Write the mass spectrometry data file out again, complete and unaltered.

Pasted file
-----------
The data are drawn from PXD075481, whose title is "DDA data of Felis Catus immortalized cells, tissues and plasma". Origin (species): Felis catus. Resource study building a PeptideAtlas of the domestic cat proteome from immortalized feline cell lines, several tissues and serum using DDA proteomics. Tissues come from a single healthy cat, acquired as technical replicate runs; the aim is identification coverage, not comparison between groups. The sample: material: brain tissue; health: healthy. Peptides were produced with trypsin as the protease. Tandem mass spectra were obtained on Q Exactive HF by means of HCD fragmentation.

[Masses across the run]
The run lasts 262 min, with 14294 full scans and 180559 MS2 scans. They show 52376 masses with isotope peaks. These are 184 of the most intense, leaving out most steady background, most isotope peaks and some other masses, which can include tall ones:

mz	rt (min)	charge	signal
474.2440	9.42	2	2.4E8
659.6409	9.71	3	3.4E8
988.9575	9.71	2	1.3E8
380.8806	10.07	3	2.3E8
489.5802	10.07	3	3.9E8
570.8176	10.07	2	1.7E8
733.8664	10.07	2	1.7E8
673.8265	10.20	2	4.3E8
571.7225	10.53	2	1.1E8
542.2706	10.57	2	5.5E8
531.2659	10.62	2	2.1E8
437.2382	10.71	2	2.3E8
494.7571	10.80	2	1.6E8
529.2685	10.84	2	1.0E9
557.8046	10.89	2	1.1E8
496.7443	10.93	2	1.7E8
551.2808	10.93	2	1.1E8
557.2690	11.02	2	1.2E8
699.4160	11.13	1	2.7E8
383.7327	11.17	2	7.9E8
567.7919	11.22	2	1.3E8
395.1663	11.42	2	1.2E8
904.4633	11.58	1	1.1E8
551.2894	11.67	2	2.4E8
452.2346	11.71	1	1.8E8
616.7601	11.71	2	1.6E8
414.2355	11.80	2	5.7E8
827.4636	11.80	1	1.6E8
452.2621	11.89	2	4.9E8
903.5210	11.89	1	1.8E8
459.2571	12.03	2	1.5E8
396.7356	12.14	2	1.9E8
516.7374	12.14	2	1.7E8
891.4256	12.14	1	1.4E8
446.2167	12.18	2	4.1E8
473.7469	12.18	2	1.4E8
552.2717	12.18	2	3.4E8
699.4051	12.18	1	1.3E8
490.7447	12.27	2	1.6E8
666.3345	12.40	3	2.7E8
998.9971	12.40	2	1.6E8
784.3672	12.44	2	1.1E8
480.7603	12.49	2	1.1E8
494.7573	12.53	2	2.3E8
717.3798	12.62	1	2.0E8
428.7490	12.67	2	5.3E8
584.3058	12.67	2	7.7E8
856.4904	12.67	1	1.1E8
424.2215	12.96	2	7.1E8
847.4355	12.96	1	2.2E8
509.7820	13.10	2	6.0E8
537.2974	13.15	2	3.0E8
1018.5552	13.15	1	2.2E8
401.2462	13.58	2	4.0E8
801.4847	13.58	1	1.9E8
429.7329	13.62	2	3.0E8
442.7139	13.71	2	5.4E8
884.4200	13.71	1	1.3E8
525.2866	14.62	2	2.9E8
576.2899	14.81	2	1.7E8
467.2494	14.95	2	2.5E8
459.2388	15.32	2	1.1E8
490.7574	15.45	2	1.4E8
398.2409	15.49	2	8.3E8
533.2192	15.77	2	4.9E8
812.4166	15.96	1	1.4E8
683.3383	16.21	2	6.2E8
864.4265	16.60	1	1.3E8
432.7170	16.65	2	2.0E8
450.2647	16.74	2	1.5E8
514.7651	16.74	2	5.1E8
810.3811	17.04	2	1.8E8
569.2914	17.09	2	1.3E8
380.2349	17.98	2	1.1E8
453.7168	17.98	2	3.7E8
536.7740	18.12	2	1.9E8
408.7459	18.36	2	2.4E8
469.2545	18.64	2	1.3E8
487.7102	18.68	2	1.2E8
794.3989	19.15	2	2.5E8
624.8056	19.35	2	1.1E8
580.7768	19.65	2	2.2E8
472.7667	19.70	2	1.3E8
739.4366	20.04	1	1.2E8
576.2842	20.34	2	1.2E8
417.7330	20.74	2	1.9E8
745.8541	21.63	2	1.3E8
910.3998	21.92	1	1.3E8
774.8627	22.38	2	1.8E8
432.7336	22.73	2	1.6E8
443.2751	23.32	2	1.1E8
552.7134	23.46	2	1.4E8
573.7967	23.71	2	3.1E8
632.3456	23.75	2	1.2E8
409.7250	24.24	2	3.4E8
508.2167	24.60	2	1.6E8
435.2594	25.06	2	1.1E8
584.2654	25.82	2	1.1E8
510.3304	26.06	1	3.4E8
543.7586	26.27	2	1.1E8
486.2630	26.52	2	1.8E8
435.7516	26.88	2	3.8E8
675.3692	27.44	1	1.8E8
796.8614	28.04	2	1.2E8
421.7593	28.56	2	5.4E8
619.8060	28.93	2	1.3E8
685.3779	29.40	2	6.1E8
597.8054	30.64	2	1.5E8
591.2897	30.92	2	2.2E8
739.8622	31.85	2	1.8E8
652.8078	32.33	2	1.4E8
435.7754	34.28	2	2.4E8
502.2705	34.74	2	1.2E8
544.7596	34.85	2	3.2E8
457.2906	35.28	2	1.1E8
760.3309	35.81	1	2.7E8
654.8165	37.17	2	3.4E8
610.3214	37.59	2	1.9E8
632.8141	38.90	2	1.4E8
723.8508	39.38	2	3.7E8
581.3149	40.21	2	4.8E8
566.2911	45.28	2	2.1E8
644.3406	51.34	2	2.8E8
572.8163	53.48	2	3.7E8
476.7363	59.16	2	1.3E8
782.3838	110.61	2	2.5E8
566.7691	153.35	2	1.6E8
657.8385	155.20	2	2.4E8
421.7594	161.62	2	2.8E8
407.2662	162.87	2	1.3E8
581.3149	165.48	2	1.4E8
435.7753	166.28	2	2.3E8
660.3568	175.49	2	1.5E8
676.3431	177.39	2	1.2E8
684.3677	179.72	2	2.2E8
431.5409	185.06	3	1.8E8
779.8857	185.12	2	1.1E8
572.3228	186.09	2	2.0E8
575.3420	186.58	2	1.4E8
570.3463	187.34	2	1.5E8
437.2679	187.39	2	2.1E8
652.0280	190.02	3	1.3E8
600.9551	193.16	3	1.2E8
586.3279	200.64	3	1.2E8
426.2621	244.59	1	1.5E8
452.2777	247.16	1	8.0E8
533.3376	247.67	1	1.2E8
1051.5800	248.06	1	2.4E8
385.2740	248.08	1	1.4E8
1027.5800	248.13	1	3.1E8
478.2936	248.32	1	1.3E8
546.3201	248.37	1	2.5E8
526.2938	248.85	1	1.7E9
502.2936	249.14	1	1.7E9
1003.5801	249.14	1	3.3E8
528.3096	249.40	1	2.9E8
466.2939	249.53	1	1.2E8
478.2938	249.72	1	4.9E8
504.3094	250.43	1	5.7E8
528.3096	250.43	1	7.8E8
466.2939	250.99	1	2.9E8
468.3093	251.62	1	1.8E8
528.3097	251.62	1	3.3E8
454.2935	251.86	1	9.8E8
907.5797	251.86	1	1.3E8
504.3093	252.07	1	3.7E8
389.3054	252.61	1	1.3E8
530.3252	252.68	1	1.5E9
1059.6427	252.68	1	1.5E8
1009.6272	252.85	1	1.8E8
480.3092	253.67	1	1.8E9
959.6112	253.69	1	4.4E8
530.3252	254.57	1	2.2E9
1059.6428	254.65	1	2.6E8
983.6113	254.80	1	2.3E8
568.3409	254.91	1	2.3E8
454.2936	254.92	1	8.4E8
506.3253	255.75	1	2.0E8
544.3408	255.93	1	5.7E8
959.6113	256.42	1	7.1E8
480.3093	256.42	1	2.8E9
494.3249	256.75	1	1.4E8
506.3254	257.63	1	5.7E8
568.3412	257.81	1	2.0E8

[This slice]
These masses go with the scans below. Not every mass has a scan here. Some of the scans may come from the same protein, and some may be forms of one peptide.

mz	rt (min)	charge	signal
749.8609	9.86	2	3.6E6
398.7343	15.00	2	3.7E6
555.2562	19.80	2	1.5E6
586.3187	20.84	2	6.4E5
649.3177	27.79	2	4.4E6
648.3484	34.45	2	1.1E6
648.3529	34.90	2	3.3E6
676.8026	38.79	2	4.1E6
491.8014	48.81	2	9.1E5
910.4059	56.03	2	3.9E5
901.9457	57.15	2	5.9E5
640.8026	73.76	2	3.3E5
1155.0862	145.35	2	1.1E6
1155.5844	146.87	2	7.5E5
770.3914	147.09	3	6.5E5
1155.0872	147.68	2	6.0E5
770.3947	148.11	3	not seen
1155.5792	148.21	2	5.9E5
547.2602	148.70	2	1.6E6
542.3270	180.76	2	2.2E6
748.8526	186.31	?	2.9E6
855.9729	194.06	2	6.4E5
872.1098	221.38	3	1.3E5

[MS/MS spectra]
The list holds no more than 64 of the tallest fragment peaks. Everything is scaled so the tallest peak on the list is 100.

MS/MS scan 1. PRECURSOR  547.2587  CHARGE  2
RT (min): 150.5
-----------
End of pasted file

The data are drawn from PXD075481, whose title is "DDA data of Felis Catus immortalized cells, tissues and plasma". Origin (species): Felis catus. Resource study building a PeptideAtlas of the domestic cat proteome from immortalized feline cell lines, several tissues and serum using DDA proteomics. Tissues come from a single healthy cat, acquired as technical replicate runs; the aim is identification coverage, not comparison between groups. The sample: material: brain tissue; health: healthy. Peptides were produced with trypsin as the protease. Tandem mass spectra were obtained on Q Exactive HF by means of HCD fragmentation.

[Masses across the run]
The run lasts 262 min, with 14294 full scans and 180559 MS2 scans. They show 52376 masses with isotope peaks. These are 184 of the most intense, leaving out most steady background, most isotope peaks and some other masses, which can include tall ones:

mz	rt (min)	charge	signal
474.2440	9.42	2	2.4E8
659.6409	9.71	3	3.4E8
988.9575	9.71	2	1.3E8
380.8806	10.07	3	2.3E8
489.5802	10.07	3	3.9E8
570.8176	10.07	2	1.7E8
733.8664	10.07	2	1.7E8
673.8265	10.20	2	4.3E8
571.7225	10.53	2	1.1E8
542.2706	10.57	2	5.5E8
531.2659	10.62	2	2.1E8
437.2382	10.71	2	2.3E8
494.7571	10.80	2	1.6E8
529.2685	10.84	2	1.0E9
557.8046	10.89	2	1.1E8
496.7443	10.93	2	1.7E8
551.2808	10.93	2	1.1E8
557.2690	11.02	2	1.2E8
699.4160	11.13	1	2.7E8
383.7327	11.17	2	7.9E8
567.7919	11.22	2	1.3E8
395.1663	11.42	2	1.2E8
904.4633	11.58	1	1.1E8
551.2894	11.67	2	2.4E8
452.2346	11.71	1	1.8E8
616.7601	11.71	2	1.6E8
414.2355	11.80	2	5.7E8
827.4636	11.80	1	1.6E8
452.2621	11.89	2	4.9E8
903.5210	11.89	1	1.8E8
459.2571	12.03	2	1.5E8
396.7356	12.14	2	1.9E8
516.7374	12.14	2	1.7E8
891.4256	12.14	1	1.4E8
446.2167	12.18	2	4.1E8
473.7469	12.18	2	1.4E8
552.2717	12.18	2	3.4E8
699.4051	12.18	1	1.3E8
490.7447	12.27	2	1.6E8
666.3345	12.40	3	2.7E8
998.9971	12.40	2	1.6E8
784.3672	12.44	2	1.1E8
480.7603	12.49	2	1.1E8
494.7573	12.53	2	2.3E8
717.3798	12.62	1	2.0E8
428.7490	12.67	2	5.3E8
584.3058	12.67	2	7.7E8
856.4904	12.67	1	1.1E8
424.2215	12.96	2	7.1E8
847.4355	12.96	1	2.2E8
509.7820	13.10	2	6.0E8
537.2974	13.15	2	3.0E8
1018.5552	13.15	1	2.2E8
401.2462	13.58	2	4.0E8
801.4847	13.58	1	1.9E8
429.7329	13.62	2	3.0E8
442.7139	13.71	2	5.4E8
884.4200	13.71	1	1.3E8
525.2866	14.62	2	2.9E8
576.2899	14.81	2	1.7E8
467.2494	14.95	2	2.5E8
459.2388	15.32	2	1.1E8
490.7574	15.45	2	1.4E8
398.2409	15.49	2	8.3E8
533.2192	15.77	2	4.9E8
812.4166	15.96	1	1.4E8
683.3383	16.21	2	6.2E8
864.4265	16.60	1	1.3E8
432.7170	16.65	2	2.0E8
450.2647	16.74	2	1.5E8
514.7651	16.74	2	5.1E8
810.3811	17.04	2	1.8E8
569.2914	17.09	2	1.3E8
380.2349	17.98	2	1.1E8
453.7168	17.98	2	3.7E8
536.7740	18.12	2	1.9E8
408.7459	18.36	2	2.4E8
469.2545	18.64	2	1.3E8
487.7102	18.68	2	1.2E8
794.3989	19.15	2	2.5E8
624.8056	19.35	2	1.1E8
580.7768	19.65	2	2.2E8
472.7667	19.70	2	1.3E8
739.4366	20.04	1	1.2E8
576.2842	20.34	2	1.2E8
417.7330	20.74	2	1.9E8
745.8541	21.63	2	1.3E8
910.3998	21.92	1	1.3E8
774.8627	22.38	2	1.8E8
432.7336	22.73	2	1.6E8
443.2751	23.32	2	1.1E8
552.7134	23.46	2	1.4E8
573.7967	23.71	2	3.1E8
632.3456	23.75	2	1.2E8
409.7250	24.24	2	3.4E8
508.2167	24.60	2	1.6E8
435.2594	25.06	2	1.1E8
584.2654	25.82	2	1.1E8
510.3304	26.06	1	3.4E8
543.7586	26.27	2	1.1E8
486.2630	26.52	2	1.8E8
435.7516	26.88	2	3.8E8
675.3692	27.44	1	1.8E8
796.8614	28.04	2	1.2E8
421.7593	28.56	2	5.4E8
619.8060	28.93	2	1.3E8
685.3779	29.40	2	6.1E8
597.8054	30.64	2	1.5E8
591.2897	30.92	2	2.2E8
739.8622	31.85	2	1.8E8
652.8078	32.33	2	1.4E8
435.7754	34.28	2	2.4E8
502.2705	34.74	2	1.2E8
544.7596	34.85	2	3.2E8
457.2906	35.28	2	1.1E8
760.3309	35.81	1	2.7E8
654.8165	37.17	2	3.4E8
610.3214	37.59	2	1.9E8
632.8141	38.90	2	1.4E8
723.8508	39.38	2	3.7E8
581.3149	40.21	2	4.8E8
566.2911	45.28	2	2.1E8
644.3406	51.34	2	2.8E8
572.8163	53.48	2	3.7E8
476.7363	59.16	2	1.3E8
782.3838	110.61	2	2.5E8
566.7691	153.35	2	1.6E8
657.8385	155.20	2	2.4E8
421.7594	161.62	2	2.8E8
407.2662	162.87	2	1.3E8
581.3149	165.48	2	1.4E8
435.7753	166.28	2	2.3E8
660.3568	175.49	2	1.5E8
676.3431	177.39	2	1.2E8
684.3677	179.72	2	2.2E8
431.5409	185.06	3	1.8E8
779.8857	185.12	2	1.1E8
572.3228	186.09	2	2.0E8
575.3420	186.58	2	1.4E8
570.3463	187.34	2	1.5E8
437.2679	187.39	2	2.1E8
652.0280	190.02	3	1.3E8
600.9551	193.16	3	1.2E8
586.3279	200.64	3	1.2E8
426.2621	244.59	1	1.5E8
452.2777	247.16	1	8.0E8
533.3376	247.67	1	1.2E8
1051.5800	248.06	1	2.4E8
385.2740	248.08	1	1.4E8
1027.5800	248.13	1	3.1E8
478.2936	248.32	1	1.3E8
546.3201	248.37	1	2.5E8
526.2938	248.85	1	1.7E9
502.2936	249.14	1	1.7E9
1003.5801	249.14	1	3.3E8
528.3096	249.40	1	2.9E8
466.2939	249.53	1	1.2E8
478.2938	249.72	1	4.9E8
504.3094	250.43	1	5.7E8
528.3096	250.43	1	7.8E8
466.2939	250.99	1	2.9E8
468.3093	251.62	1	1.8E8
528.3097	251.62	1	3.3E8
454.2935	251.86	1	9.8E8
907.5797	251.86	1	1.3E8
504.3093	252.07	1	3.7E8
389.3054	252.61	1	1.3E8
530.3252	252.68	1	1.5E9
1059.6427	252.68	1	1.5E8
1009.6272	252.85	1	1.8E8
480.3092	253.67	1	1.8E9
959.6112	253.69	1	4.4E8
530.3252	254.57	1	2.2E9
1059.6428	254.65	1	2.6E8
983.6113	254.80	1	2.3E8
568.3409	254.91	1	2.3E8
454.2936	254.92	1	8.4E8
506.3253	255.75	1	2.0E8
544.3408	255.93	1	5.7E8
959.6113	256.42	1	7.1E8
480.3093	256.42	1	2.8E9
494.3249	256.75	1	1.4E8
506.3254	257.63	1	5.7E8
568.3412	257.81	1	2.0E8

[This slice]
These masses go with the scans below. Not every mass has a scan here. Some of the scans may come from the same protein, and some may be forms of one peptide.

mz	rt (min)	charge	signal
749.8609	9.86	2	3.6E6
398.7343	15.00	2	3.7E6
555.2562	19.80	2	1.5E6
586.3187	20.84	2	6.4E5
649.3177	27.79	2	4.4E6
648.3484	34.45	2	1.1E6
648.3529	34.90	2	3.3E6
676.8026	38.79	2	4.1E6
491.8014	48.81	2	9.1E5
910.4059	56.03	2	3.9E5
901.9457	57.15	2	5.9E5
640.8026	73.76	2	3.3E5
1155.0862	145.35	2	1.1E6
1155.5844	146.87	2	7.5E5
770.3914	147.09	3	6.5E5
1155.0872	147.68	2	6.0E5
770.3947	148.11	3	not seen
1155.5792	148.21	2	5.9E5
547.2602	148.70	2	1.6E6
542.3270	180.76	2	2.2E6
748.8526	186.31	?	2.9E6
855.9729	194.06	2	6.4E5
872.1098	221.38	3	1.3E5

[MS/MS spectra]
The list holds no more than 64 of the tallest fragment peaks. Everything is scaled so the tallest peak on the list is 100.

MS/MS scan 1. PRECURSOR  547.2587  CHARGE  2
RT (min): 150.5